Date of Conferral







Gwynne Dawdy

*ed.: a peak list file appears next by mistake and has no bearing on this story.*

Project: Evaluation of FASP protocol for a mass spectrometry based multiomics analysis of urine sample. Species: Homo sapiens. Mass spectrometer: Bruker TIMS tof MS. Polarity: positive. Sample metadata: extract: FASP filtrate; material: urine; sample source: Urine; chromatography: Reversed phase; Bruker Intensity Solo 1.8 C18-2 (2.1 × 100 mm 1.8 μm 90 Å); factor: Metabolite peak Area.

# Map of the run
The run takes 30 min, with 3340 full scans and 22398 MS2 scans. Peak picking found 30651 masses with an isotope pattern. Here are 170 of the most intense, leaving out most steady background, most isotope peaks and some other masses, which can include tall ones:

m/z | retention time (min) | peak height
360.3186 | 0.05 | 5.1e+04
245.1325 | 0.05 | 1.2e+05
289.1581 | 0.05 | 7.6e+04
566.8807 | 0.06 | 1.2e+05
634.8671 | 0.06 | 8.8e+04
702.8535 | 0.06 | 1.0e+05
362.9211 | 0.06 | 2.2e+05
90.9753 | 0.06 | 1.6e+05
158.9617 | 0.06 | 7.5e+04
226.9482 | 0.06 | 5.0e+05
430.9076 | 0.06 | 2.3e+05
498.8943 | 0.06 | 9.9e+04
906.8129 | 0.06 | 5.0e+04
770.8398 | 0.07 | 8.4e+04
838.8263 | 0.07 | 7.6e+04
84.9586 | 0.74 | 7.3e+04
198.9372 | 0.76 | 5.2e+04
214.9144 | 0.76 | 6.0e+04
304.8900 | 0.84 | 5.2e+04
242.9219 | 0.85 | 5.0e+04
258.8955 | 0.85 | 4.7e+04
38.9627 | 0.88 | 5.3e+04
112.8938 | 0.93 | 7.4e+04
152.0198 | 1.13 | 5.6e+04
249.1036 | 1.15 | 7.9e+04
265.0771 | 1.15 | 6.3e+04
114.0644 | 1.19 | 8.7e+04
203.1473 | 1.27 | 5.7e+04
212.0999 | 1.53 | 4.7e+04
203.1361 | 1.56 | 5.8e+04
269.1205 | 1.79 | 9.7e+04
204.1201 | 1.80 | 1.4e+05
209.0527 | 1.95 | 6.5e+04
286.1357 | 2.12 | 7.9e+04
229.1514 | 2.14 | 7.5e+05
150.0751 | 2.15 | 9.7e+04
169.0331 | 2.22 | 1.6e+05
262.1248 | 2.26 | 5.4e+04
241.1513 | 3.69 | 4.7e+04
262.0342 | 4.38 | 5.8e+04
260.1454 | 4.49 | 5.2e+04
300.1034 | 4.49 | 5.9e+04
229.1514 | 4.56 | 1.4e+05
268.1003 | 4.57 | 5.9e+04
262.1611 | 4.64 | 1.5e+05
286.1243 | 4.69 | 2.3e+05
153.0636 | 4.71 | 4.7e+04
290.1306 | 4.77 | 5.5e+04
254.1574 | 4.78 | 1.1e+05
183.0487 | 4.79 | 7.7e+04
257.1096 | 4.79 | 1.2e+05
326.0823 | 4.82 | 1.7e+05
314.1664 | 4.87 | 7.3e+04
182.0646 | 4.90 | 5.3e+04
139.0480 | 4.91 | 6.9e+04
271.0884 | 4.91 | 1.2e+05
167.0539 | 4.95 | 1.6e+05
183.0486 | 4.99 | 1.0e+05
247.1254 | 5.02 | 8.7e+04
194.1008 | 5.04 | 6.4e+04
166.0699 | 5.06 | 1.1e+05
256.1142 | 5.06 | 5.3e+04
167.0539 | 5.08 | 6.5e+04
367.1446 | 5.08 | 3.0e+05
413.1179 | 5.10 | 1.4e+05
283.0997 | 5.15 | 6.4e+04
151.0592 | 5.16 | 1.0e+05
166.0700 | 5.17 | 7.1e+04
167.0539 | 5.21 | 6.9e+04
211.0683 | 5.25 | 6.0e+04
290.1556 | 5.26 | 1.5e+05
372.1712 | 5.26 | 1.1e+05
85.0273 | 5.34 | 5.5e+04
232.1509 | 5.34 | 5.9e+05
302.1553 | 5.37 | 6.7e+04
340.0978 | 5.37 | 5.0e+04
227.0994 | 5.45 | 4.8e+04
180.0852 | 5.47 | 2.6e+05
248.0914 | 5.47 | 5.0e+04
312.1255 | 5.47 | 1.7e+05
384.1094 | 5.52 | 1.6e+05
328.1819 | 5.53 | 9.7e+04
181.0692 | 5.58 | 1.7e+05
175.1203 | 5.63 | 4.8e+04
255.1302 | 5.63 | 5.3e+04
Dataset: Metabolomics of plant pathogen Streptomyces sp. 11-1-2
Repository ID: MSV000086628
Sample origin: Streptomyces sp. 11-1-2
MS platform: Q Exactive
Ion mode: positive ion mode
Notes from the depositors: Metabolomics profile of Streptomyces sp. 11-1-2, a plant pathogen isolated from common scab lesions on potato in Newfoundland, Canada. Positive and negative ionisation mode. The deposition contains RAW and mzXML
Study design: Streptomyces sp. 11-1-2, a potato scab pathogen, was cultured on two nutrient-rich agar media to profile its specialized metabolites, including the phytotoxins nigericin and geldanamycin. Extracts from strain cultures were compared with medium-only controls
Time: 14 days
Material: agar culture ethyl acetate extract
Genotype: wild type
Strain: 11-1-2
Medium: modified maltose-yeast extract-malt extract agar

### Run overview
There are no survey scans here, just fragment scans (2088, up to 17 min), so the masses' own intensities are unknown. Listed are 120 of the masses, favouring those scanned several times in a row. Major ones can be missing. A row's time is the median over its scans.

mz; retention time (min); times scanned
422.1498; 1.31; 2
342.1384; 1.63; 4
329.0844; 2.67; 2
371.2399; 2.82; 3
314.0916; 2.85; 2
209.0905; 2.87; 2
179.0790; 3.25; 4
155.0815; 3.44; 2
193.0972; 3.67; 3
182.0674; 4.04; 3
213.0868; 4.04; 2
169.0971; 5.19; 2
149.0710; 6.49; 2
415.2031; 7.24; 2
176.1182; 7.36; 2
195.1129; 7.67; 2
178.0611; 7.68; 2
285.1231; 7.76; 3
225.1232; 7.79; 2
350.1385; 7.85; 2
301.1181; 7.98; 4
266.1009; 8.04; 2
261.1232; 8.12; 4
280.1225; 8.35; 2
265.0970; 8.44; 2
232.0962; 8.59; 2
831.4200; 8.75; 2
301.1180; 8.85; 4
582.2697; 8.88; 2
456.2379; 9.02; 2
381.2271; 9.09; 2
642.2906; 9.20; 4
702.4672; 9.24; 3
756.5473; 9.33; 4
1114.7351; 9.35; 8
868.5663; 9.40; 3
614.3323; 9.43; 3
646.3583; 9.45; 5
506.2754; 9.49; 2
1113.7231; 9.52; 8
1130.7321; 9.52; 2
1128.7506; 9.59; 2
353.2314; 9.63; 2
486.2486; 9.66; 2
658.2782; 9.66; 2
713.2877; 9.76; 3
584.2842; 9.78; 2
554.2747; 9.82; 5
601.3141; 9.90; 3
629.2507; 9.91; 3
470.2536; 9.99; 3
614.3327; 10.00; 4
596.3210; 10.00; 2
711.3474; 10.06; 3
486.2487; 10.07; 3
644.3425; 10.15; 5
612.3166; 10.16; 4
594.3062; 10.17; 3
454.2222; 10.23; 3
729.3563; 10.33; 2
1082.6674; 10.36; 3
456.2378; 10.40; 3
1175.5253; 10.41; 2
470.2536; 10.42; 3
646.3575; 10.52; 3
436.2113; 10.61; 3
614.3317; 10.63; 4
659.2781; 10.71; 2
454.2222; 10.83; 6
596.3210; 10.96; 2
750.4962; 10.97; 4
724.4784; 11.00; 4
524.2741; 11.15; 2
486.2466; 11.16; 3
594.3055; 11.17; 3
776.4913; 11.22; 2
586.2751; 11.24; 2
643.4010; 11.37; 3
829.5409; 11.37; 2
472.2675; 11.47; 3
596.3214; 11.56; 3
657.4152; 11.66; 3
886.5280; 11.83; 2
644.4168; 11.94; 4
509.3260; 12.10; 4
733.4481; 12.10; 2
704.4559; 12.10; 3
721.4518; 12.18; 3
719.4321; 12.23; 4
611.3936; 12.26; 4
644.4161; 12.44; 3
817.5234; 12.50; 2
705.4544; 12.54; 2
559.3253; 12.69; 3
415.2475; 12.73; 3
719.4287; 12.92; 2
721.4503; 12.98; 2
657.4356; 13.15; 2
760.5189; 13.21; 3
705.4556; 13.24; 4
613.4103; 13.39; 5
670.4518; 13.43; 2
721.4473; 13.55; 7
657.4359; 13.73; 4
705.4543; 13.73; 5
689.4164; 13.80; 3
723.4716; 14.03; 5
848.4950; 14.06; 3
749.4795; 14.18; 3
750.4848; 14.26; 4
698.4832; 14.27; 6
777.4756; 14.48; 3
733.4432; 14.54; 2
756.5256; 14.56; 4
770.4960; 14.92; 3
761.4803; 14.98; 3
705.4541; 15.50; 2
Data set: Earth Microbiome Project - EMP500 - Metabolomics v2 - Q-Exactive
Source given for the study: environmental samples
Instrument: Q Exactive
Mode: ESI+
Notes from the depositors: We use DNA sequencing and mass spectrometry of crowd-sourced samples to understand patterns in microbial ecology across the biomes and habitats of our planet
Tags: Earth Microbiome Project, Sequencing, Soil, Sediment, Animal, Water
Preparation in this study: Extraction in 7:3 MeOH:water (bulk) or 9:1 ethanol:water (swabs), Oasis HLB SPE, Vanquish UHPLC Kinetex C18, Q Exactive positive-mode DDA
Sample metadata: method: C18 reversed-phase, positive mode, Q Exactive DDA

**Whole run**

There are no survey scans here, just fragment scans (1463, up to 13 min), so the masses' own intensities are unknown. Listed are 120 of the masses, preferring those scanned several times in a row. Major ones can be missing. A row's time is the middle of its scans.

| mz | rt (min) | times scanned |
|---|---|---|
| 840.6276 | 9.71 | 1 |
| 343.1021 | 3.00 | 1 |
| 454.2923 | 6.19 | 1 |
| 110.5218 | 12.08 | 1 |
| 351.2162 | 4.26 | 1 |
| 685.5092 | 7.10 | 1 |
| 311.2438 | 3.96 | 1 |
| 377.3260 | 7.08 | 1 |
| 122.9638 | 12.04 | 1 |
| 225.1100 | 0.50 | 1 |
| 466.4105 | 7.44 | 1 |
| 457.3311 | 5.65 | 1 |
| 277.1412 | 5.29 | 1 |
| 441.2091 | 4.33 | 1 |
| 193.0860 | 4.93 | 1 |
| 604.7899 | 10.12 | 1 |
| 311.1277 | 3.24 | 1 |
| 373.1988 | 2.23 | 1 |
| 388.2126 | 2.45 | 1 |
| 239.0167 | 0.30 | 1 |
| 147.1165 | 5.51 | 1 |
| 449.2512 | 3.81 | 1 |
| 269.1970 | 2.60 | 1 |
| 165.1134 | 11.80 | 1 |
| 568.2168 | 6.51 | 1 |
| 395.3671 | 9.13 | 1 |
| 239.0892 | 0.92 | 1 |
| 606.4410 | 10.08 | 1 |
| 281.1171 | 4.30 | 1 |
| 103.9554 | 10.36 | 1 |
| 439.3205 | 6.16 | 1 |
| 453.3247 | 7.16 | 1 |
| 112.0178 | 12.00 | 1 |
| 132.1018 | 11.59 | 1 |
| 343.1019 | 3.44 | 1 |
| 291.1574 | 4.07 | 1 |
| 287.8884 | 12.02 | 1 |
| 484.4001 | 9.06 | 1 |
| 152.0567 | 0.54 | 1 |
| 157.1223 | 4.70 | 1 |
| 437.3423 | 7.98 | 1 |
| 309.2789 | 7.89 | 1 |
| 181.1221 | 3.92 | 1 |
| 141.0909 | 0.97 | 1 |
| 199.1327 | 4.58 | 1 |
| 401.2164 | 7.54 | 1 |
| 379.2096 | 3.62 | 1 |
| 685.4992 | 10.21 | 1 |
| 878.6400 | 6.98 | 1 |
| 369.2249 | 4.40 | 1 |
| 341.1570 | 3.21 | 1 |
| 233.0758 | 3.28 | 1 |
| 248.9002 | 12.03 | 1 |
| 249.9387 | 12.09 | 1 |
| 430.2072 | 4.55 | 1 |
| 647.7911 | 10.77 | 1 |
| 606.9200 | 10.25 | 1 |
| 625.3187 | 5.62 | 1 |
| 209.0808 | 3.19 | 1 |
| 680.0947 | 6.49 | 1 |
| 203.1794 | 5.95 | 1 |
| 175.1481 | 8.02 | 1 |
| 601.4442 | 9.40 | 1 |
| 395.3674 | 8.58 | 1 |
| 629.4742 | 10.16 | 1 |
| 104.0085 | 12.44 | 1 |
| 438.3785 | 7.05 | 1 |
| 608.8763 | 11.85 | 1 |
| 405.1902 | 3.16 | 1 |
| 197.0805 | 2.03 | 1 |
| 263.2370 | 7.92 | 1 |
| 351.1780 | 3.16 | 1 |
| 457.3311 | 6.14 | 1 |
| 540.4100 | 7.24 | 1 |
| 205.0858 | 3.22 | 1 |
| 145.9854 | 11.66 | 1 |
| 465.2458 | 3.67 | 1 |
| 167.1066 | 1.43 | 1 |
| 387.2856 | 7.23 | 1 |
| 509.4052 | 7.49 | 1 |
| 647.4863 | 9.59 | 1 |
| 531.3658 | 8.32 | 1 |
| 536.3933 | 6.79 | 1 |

Hierarchies within organizations like the military have often contributed to feelings of subordination and have contributed to lower employee autonomy and a decrease in job satisfaction, motivation, and performance. Other constructs, such as those relating to personality, have been eluded to explain the variance in the poor outcomes. However, despite the research on dominance, autonomy, and personality constructs, there has been little investigation to bridge together the structure and dynamics of personality and autonomy. By applying interpersonal, boundary, control, and contingency theories, this quantitative study bridged the gap between hierarchical levels of military rank, the personality construct of relative dominance, and perceived autonomy in a convenience sample of United States Air Force pararescuemen ( N = 72). Based on a multiple linear regression and post hoc logistic regressions, results indicated that relative dominance and military rank equally and significantly explained the variance in total perceived autonomy for pararescuemen. These findings question the current rank-centric military hierarchy and highlight the importance of personality and qualitative factors that influence perceived autonomy in pararescue, a critical variable throughout organizational psychology. These findings have positive social change implications by encouraging a paradigm shift from a rank-centric to position-centric structure for pararescuemen, a shift that may improve personnel/resource management; reduce organizational costs for military personnel; and increase overall job satisfaction, motivation, performance, recruitment, and retention.